Larger authorities can also take advantage of the local authority carbon management programme, run by the Carbon Trust. This provides both technical and financial support to help authorities develop carbon management strategies for their own estates.
Since its launch in 2003, the Trust has worked with 141 authorities and has delivered emissions reductions of around 5,000 tonnes of CO2 per year in each council. But the scheme is demanding.
"We make sure that authorities understand what they are letting themselves in for before we start," explained Richard Rugg of the Carbon Trust. "We set challenging milestones which have to be delivered. There has to be the right level of buy-in. We expect a lot of change in a short period of time."
Authorities are expected to provide a project leader for at least two days a week and to put up around £250,000, which the Trust will match, for a rolling investment fund for energy efficiency. Money saved from measures paid for by the fund has to be ploughed back into further energy saving investments.
The programme then follows a standard process of determining baseline emissions, identifying savings opportunities and drawing up a detailed implementation plan with hard targets.
"The financial savings range hugely, but the reductions are dramatic. Authorities can save up to £20 million on their energy bills over the lifetime of the project. As a rule we are looking to save authorities well over £500,000 a year," said Mr Rugg.
One of the main factors behind the carbon management programme’s success is its focus on energy. Developing a comprehensive climate change strategy is more difficult in that it cuts across all areas of a council’s operations from service provision to engaging with the local community.
This requires buy-in from a wide range of council staff and contractors, all of whom have to be persuaded to adjust working practices. Internal opposition and inertia can be obstacles.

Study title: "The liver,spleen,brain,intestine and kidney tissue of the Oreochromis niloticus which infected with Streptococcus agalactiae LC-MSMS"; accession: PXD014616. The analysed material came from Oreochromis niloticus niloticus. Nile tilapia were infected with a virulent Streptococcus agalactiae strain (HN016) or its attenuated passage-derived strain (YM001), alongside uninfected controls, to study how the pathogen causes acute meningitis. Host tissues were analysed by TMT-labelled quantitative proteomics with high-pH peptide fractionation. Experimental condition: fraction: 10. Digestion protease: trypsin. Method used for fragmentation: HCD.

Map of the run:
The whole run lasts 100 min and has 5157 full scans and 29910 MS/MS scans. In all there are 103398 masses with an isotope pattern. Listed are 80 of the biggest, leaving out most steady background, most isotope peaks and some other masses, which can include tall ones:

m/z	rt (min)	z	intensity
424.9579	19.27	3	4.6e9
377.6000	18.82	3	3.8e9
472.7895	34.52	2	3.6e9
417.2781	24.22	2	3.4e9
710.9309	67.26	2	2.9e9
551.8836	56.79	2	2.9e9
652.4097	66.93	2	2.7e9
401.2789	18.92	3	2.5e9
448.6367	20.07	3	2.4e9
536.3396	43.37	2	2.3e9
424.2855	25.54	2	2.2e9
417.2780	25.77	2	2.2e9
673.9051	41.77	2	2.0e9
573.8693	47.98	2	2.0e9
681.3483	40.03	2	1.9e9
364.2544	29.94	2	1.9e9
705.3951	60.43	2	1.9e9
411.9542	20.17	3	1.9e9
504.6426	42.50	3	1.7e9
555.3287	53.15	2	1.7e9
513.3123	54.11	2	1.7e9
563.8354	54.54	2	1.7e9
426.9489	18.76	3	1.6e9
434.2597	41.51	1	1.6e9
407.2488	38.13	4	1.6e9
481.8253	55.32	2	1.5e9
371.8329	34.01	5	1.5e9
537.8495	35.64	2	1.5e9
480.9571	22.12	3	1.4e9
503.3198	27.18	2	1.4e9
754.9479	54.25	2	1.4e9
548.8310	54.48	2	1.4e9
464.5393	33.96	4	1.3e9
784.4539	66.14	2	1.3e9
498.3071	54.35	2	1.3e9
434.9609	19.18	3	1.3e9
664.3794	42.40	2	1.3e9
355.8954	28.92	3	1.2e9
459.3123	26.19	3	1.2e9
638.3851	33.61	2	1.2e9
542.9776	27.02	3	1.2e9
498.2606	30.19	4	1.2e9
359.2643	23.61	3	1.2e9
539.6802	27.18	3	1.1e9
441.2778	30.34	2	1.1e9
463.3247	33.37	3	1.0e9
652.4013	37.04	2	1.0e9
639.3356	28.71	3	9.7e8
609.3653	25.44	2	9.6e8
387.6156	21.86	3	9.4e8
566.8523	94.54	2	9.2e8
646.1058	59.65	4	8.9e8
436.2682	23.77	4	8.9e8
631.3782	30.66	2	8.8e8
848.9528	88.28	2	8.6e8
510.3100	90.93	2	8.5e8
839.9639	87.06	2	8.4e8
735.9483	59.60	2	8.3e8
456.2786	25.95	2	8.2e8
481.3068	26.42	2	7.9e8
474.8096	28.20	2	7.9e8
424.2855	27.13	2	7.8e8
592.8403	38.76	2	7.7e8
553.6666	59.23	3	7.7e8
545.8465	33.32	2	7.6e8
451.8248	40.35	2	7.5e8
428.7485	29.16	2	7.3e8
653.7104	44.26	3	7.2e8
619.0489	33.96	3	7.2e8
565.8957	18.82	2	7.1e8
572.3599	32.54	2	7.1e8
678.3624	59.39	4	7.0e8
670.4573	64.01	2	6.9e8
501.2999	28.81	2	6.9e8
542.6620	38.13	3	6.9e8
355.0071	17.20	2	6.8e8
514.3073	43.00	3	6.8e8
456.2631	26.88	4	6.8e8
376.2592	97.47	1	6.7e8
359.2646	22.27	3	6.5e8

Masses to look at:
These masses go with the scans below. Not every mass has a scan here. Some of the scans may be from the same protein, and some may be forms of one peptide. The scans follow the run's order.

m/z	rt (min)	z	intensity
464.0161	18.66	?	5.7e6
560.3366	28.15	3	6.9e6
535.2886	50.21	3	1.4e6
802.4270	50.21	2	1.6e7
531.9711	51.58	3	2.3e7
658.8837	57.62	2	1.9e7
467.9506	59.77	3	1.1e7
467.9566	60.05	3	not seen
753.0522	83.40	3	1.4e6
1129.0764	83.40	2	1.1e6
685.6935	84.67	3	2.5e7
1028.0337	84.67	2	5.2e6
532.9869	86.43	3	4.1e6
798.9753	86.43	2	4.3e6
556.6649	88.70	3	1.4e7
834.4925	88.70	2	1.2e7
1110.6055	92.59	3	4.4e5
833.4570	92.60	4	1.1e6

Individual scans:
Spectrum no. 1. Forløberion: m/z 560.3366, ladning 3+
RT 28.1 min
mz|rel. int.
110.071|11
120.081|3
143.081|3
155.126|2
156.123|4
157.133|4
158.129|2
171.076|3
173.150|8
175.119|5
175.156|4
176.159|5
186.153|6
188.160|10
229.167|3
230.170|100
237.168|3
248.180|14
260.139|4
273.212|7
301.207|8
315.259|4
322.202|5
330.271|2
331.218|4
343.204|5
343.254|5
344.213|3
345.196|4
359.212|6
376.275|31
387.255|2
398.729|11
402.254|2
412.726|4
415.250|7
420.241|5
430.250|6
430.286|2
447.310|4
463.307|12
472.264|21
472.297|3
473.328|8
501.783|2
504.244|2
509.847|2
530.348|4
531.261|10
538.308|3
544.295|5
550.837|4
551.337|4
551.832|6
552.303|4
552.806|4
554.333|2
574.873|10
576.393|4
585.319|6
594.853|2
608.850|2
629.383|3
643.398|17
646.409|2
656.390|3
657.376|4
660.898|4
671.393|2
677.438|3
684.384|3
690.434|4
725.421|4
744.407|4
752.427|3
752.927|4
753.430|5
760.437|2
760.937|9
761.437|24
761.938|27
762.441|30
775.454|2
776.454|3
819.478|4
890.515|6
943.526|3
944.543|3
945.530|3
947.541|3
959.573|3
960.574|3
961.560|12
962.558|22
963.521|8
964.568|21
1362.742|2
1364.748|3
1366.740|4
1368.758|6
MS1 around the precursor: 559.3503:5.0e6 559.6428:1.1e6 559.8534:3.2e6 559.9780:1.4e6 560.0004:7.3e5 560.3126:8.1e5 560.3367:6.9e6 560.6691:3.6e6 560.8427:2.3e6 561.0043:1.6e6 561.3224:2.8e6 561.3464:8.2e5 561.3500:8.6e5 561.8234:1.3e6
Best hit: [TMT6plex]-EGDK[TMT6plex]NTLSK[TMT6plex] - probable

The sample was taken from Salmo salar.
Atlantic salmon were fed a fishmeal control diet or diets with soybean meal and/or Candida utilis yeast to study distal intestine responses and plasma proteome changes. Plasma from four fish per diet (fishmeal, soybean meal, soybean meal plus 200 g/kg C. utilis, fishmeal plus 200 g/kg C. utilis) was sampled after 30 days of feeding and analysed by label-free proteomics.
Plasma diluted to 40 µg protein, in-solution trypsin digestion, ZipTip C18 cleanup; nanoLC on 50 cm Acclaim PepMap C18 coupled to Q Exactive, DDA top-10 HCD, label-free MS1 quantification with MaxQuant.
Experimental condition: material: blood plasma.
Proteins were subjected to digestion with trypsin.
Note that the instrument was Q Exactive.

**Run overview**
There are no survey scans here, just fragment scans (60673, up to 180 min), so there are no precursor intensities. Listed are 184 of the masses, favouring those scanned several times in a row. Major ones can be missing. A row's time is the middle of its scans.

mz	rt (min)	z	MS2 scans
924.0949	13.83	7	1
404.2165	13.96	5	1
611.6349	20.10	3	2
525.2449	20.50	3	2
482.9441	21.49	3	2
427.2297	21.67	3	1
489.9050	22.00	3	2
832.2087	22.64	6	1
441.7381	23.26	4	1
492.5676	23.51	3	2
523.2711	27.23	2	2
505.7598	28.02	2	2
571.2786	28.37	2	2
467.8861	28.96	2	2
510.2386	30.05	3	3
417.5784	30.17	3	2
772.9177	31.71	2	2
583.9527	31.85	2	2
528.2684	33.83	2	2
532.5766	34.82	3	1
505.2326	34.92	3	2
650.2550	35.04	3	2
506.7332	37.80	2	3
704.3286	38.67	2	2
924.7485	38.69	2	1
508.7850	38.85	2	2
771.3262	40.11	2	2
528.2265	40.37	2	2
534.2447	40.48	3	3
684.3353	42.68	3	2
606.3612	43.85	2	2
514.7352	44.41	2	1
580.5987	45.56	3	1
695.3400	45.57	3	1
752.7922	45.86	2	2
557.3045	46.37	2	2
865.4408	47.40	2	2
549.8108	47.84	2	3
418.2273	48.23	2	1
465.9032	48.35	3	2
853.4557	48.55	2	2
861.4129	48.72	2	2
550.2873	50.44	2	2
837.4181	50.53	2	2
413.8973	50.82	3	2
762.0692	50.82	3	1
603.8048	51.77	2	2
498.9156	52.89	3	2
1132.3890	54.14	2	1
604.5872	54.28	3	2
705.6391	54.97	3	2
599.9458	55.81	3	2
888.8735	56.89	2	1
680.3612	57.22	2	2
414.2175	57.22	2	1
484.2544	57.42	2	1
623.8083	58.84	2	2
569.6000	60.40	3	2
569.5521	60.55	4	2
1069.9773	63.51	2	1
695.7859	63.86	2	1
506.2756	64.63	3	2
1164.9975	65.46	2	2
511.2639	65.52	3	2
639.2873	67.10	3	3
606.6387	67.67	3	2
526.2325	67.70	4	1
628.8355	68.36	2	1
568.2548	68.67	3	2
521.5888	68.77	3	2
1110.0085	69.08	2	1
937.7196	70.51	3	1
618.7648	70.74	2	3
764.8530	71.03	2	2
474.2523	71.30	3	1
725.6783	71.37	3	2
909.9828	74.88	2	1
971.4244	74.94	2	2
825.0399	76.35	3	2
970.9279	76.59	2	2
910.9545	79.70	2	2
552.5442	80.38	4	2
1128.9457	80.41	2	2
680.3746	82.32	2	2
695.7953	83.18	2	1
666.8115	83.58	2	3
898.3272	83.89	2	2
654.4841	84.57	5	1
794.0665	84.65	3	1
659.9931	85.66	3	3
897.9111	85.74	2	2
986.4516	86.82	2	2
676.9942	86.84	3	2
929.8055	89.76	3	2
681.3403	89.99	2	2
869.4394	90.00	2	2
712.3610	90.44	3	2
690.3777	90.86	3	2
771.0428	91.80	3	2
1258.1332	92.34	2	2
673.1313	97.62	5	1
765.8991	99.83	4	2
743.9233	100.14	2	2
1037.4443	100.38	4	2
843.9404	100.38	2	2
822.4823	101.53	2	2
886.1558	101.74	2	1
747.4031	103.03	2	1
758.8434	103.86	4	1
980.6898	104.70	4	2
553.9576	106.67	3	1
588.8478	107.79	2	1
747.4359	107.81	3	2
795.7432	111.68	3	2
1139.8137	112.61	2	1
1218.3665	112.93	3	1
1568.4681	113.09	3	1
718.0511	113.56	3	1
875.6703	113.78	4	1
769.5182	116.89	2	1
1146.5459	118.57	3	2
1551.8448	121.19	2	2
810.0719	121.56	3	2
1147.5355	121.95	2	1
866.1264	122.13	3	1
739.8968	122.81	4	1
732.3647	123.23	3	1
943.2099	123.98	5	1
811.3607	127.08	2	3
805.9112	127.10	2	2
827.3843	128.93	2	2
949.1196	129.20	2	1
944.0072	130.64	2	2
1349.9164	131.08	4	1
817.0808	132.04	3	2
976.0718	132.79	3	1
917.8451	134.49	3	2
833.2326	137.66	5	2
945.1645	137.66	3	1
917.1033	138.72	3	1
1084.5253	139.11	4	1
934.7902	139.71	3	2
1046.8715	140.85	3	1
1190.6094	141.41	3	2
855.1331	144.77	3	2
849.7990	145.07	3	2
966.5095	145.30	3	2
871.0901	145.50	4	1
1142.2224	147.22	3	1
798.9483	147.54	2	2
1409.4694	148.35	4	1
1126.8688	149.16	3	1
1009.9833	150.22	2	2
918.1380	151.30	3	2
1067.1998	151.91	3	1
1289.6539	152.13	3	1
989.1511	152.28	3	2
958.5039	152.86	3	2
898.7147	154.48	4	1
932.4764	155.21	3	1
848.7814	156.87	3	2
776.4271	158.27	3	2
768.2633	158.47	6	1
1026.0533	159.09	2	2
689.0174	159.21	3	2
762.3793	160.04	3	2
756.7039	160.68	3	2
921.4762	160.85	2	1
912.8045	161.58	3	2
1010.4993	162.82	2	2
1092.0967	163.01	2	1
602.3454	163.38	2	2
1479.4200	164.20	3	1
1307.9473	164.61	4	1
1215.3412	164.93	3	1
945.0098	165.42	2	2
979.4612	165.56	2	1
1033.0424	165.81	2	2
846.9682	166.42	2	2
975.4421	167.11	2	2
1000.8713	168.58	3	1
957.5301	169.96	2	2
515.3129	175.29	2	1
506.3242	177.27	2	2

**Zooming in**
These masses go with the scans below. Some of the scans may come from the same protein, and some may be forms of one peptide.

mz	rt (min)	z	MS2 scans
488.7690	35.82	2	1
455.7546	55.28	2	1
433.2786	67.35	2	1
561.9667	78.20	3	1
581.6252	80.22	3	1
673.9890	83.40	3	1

Climate change performance indicators
One of the biggest obstacles is that there is no statutory duty on authorities to address climate change. Inevitably councils focus their efforts and resources on the issues they have a duty to address. A requirement for authorities to monitor and reduce their emissions would remove many of the obstacles to action at a stroke.
"When they are told to do something, councils act," explained Steve Waller of I&DeA. "They have responded magnificently to the comprehensive performance assessment (CPA). They all hate it, but they have responded well."
The local government White Paper issued last autumn promised to include indicators for climate change in the new performance framework which will replace the CPA.
Out of the 200 indicators, there are expected to be just three, at most, devoted to climate change. Meanwhile, climate change may not feature at all among the 35 mandatory improvement targets agreed with Whitehall.
Nevertheless, Steve Waller thinks the presence of climate change indicators, combined with public concern, will be enough to spur authorities to action